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When Jeff Hardy was in his prime, he became a gigantic superstar based off his fearlessness, his outcast magnetism, and an aura of indestructibility. Now, at 44 years old, two of those three remain, and while that makes watching Hardy perform a decidedly more anxious experience, the magic he brings to the ring is just as powerful, perhaps even more so, as he begins what might (hopefully?) be his last big run in the business.

A large part of me really believes that Hardy circa 2001 was an apex of masculinity, like James Dean in 1955 or Muhammad Ali in 1974. In his 20s, wrestling in a tag team alongside his older brother Matt and then as a solo star, it’s hard to count all the ways Jeff differentiated himself from the rest of the WWF (later WWE) roster as the company enjoyed a peak in mainstream popularity. While so many young wrestlers of today take after Hardy’s look and in-ring style, at the time, everything about him stood out in contrast with guys like The Rock and Steve Austin. Hardy was skinny in an age of heavy steroid use, athletic like a soccer player instead of a linebacker, and moving at all times like he had springs in his legs. He presented himself like a Hot Topic employee, dyeing his hair bright colors while wearing nail polish and tight-fitting, sheer, long-sleeved shirts that often came off to loud screams from the crowd in the middle of matches. He made his name through a dogged determination to put his body at risk in novel ways to entertain people, giving him as much in common with the stars of the then-new Jackass as it did his peers.

And threaded through all this ability and idiosyncrasy was the fact that Hardy was beautiful. Whereas an equally beloved self-destructor like Mick Foley wrestled like an underdog dad, powering his way through pain because he wanted to achieve his dream of being a champion, young Jeff Hardy seemed to exist outside those worldly concerns. He was just a gorgeous, thrill-seeking force of nature, and he elevated falling through a table into a work of art.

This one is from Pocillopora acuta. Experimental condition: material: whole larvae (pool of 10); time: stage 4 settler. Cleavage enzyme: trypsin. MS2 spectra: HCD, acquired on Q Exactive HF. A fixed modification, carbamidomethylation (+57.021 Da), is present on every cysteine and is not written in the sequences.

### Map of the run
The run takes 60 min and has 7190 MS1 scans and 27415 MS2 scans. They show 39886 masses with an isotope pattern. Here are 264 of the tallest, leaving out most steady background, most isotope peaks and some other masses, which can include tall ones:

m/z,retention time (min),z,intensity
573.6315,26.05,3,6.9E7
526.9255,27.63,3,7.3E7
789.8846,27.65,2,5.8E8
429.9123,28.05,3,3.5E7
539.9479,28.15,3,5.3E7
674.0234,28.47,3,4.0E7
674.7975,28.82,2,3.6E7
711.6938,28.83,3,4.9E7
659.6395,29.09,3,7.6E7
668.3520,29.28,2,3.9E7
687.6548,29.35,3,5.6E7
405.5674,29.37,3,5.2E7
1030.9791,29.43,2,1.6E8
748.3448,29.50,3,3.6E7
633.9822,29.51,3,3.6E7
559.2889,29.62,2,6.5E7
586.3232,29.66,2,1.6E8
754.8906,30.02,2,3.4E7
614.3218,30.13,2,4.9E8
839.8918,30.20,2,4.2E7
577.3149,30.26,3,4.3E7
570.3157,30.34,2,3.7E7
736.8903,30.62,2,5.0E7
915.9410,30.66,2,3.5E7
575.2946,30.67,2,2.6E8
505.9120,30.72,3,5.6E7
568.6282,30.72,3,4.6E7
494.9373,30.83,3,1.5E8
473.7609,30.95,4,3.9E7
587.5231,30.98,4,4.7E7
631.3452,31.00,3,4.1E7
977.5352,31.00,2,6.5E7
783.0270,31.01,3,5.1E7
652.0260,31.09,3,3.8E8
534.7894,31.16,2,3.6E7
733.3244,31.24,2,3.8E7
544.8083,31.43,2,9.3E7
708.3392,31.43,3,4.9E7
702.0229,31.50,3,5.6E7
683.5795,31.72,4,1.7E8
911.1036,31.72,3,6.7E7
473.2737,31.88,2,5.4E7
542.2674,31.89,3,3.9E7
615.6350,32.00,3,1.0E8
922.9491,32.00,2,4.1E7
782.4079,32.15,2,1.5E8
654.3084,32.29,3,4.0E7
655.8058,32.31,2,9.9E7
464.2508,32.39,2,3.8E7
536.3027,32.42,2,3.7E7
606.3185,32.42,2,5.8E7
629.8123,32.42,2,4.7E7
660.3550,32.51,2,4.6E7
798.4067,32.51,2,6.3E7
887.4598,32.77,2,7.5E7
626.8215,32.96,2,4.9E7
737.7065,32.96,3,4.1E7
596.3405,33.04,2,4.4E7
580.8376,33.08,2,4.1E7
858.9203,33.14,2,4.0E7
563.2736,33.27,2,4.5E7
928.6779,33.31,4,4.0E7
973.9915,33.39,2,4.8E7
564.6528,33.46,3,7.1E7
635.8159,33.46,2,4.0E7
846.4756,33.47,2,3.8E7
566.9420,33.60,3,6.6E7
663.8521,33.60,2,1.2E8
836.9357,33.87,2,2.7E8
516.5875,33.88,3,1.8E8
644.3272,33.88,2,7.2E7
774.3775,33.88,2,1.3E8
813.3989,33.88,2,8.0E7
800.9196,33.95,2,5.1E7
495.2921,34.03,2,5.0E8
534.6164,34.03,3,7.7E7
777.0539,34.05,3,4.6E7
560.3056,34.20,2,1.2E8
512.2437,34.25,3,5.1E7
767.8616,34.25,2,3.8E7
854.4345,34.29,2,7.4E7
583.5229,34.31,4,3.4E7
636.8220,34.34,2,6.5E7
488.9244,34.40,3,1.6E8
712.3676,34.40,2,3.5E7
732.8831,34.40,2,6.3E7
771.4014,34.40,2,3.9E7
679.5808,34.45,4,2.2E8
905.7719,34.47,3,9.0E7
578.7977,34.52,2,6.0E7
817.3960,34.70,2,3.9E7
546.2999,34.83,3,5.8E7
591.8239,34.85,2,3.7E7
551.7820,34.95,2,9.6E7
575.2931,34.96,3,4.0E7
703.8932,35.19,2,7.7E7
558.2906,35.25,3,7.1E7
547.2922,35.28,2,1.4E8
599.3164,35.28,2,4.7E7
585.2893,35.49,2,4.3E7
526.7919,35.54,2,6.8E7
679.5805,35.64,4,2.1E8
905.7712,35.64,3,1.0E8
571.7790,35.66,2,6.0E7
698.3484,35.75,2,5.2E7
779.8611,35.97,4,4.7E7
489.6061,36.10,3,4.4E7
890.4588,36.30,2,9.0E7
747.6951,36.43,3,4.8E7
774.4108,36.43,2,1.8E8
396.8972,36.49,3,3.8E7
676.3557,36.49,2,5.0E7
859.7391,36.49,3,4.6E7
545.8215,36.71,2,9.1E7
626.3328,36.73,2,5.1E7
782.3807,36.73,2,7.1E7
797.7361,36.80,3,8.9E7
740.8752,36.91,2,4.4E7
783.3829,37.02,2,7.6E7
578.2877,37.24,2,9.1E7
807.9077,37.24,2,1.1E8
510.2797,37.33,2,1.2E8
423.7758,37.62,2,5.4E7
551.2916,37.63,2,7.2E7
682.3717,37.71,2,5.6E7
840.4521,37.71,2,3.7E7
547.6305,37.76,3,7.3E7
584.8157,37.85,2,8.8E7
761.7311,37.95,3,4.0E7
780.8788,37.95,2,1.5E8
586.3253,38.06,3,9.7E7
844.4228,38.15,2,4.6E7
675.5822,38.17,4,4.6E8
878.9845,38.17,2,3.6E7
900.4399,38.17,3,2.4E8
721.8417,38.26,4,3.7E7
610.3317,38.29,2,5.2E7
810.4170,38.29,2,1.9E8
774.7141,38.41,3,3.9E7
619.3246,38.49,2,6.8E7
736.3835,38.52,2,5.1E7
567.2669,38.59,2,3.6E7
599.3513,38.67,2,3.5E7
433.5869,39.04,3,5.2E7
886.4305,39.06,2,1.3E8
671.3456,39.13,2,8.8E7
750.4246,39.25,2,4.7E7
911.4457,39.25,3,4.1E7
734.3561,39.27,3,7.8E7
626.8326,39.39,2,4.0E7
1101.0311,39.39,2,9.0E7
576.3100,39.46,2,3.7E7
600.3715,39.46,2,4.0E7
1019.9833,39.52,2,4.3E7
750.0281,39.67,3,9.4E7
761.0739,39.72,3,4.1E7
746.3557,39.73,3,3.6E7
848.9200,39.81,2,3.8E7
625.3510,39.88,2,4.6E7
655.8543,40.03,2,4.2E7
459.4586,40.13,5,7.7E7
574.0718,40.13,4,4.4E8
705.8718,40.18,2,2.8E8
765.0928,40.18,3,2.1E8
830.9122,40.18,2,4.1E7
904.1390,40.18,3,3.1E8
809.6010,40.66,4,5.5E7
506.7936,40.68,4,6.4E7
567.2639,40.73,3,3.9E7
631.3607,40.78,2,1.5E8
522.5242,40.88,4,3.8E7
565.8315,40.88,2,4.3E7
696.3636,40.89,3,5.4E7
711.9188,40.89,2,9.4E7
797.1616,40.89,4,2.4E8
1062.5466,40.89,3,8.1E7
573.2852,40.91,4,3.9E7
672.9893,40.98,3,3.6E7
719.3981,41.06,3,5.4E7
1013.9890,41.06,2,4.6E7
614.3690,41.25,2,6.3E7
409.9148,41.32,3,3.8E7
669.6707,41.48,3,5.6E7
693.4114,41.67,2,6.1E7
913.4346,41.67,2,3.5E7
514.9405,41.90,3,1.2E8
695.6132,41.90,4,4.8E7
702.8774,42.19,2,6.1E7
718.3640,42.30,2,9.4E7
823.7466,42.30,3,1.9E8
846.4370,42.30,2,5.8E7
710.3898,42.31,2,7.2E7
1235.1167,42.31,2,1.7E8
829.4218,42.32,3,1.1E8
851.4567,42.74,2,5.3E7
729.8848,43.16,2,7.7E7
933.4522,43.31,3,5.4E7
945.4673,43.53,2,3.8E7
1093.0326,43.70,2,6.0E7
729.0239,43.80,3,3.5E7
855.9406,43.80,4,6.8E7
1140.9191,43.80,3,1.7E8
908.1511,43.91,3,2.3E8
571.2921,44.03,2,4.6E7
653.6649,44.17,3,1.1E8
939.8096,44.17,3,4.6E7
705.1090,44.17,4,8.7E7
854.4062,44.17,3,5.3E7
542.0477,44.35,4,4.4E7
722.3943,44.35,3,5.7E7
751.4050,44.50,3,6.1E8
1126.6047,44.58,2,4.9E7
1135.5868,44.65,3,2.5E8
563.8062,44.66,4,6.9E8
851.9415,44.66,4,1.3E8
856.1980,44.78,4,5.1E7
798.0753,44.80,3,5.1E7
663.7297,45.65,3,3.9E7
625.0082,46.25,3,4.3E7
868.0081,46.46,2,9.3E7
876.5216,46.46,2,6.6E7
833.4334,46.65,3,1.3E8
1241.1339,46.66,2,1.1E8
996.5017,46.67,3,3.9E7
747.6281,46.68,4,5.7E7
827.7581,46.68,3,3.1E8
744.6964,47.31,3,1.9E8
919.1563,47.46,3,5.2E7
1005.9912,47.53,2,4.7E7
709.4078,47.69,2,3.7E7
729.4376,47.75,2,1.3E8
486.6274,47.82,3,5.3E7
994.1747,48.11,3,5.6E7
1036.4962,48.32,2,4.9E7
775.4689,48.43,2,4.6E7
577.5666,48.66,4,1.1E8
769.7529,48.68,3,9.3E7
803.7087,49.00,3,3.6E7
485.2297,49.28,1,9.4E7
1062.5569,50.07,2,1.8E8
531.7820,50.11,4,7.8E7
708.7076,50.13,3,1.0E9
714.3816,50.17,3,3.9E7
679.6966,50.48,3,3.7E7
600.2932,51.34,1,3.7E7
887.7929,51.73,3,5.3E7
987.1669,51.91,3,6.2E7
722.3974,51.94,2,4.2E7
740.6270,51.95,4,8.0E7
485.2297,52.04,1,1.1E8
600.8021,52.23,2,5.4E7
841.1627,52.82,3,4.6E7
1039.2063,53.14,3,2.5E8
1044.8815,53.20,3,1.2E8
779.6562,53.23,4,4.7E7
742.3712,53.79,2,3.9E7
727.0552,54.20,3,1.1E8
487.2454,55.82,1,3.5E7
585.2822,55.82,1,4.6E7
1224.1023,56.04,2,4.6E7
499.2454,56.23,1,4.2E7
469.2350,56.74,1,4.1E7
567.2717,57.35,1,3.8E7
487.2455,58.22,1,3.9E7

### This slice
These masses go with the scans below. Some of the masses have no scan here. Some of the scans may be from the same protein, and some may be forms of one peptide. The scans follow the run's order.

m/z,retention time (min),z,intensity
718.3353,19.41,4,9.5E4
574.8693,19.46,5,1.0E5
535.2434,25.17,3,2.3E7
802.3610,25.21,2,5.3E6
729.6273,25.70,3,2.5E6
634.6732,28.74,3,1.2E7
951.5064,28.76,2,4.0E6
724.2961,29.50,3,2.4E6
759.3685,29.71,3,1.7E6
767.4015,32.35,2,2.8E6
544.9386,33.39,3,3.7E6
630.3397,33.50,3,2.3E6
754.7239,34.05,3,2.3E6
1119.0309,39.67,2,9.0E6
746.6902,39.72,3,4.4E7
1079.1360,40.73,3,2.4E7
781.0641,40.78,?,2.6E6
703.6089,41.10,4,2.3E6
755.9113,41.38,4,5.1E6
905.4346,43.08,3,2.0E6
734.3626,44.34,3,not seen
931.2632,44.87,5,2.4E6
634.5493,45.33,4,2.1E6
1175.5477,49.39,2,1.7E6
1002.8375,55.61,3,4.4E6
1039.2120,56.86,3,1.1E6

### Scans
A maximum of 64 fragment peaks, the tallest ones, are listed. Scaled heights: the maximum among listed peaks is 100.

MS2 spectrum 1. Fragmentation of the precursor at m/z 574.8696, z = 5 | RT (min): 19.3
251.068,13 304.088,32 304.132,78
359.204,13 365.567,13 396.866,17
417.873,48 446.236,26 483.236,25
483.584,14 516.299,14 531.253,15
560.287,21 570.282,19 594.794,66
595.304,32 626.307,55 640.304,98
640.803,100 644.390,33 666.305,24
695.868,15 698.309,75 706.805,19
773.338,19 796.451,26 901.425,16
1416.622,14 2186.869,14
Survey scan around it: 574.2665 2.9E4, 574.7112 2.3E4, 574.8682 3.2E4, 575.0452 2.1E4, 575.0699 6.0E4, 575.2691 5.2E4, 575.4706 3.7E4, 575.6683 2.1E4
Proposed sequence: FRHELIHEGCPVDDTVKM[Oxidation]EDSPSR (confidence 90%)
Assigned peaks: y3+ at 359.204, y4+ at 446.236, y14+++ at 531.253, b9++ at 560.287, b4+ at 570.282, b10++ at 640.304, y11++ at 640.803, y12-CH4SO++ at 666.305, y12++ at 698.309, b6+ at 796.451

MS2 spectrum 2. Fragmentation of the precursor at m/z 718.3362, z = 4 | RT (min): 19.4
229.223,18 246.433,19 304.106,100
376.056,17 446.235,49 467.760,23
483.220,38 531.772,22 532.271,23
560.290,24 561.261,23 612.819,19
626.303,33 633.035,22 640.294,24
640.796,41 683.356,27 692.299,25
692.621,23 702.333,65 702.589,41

For quite a long time, his sui generis nature disqualified Hardy from being a main eventer, but it also allowed him to build maybe the most devoted and enduring fanbase of his generation—one that’s grown larger as Youtube emerged as the best possible medium for distributing and consuming his stunts. It’s also, crucially, given Hardy an endless supply of second chances, because Hardy was vulnerable in ways that did not initially come across on television. His struggles with substance abuse made him an unreliable employee and cost him jobs with multiple wrestling promotions. His rock bottom, at least in the public eye, was a 2011 pay-per-view title match with Sting in TNA, where he had to be forcibly pinned in 90 seconds because he was too messed up to perform. But because he was Jeff Hardy, every time he burned a bridge, someone else would be willing to throw him a rope.

Since returning to WWE to a massive ovation alongside Matt at WrestleMania in 2017, Hardy’s story has stayed complicated, with an arrest on DWI charges in October 2019 further muddying the easy narrative of recovery and redemption. Professionally, though he enjoyed some vintage moments with the company that first made him a star, Hardy clearly was in a rut by the time fans returned to arenas in the second half of 2021. By this point, WWE saw him as a nostalgia act, and though Hardy was still just as over with the crowds, he was rarely allowed any sustained glory. This two-minute match from a few months ago best exemplifies Hardy’s status in the company’s hierarchy, as he loses to a bland opponent 20 years younger than him after failing to hit his signature swanton bomb. The simulacrum of that force of nature is present, but not the thing itself.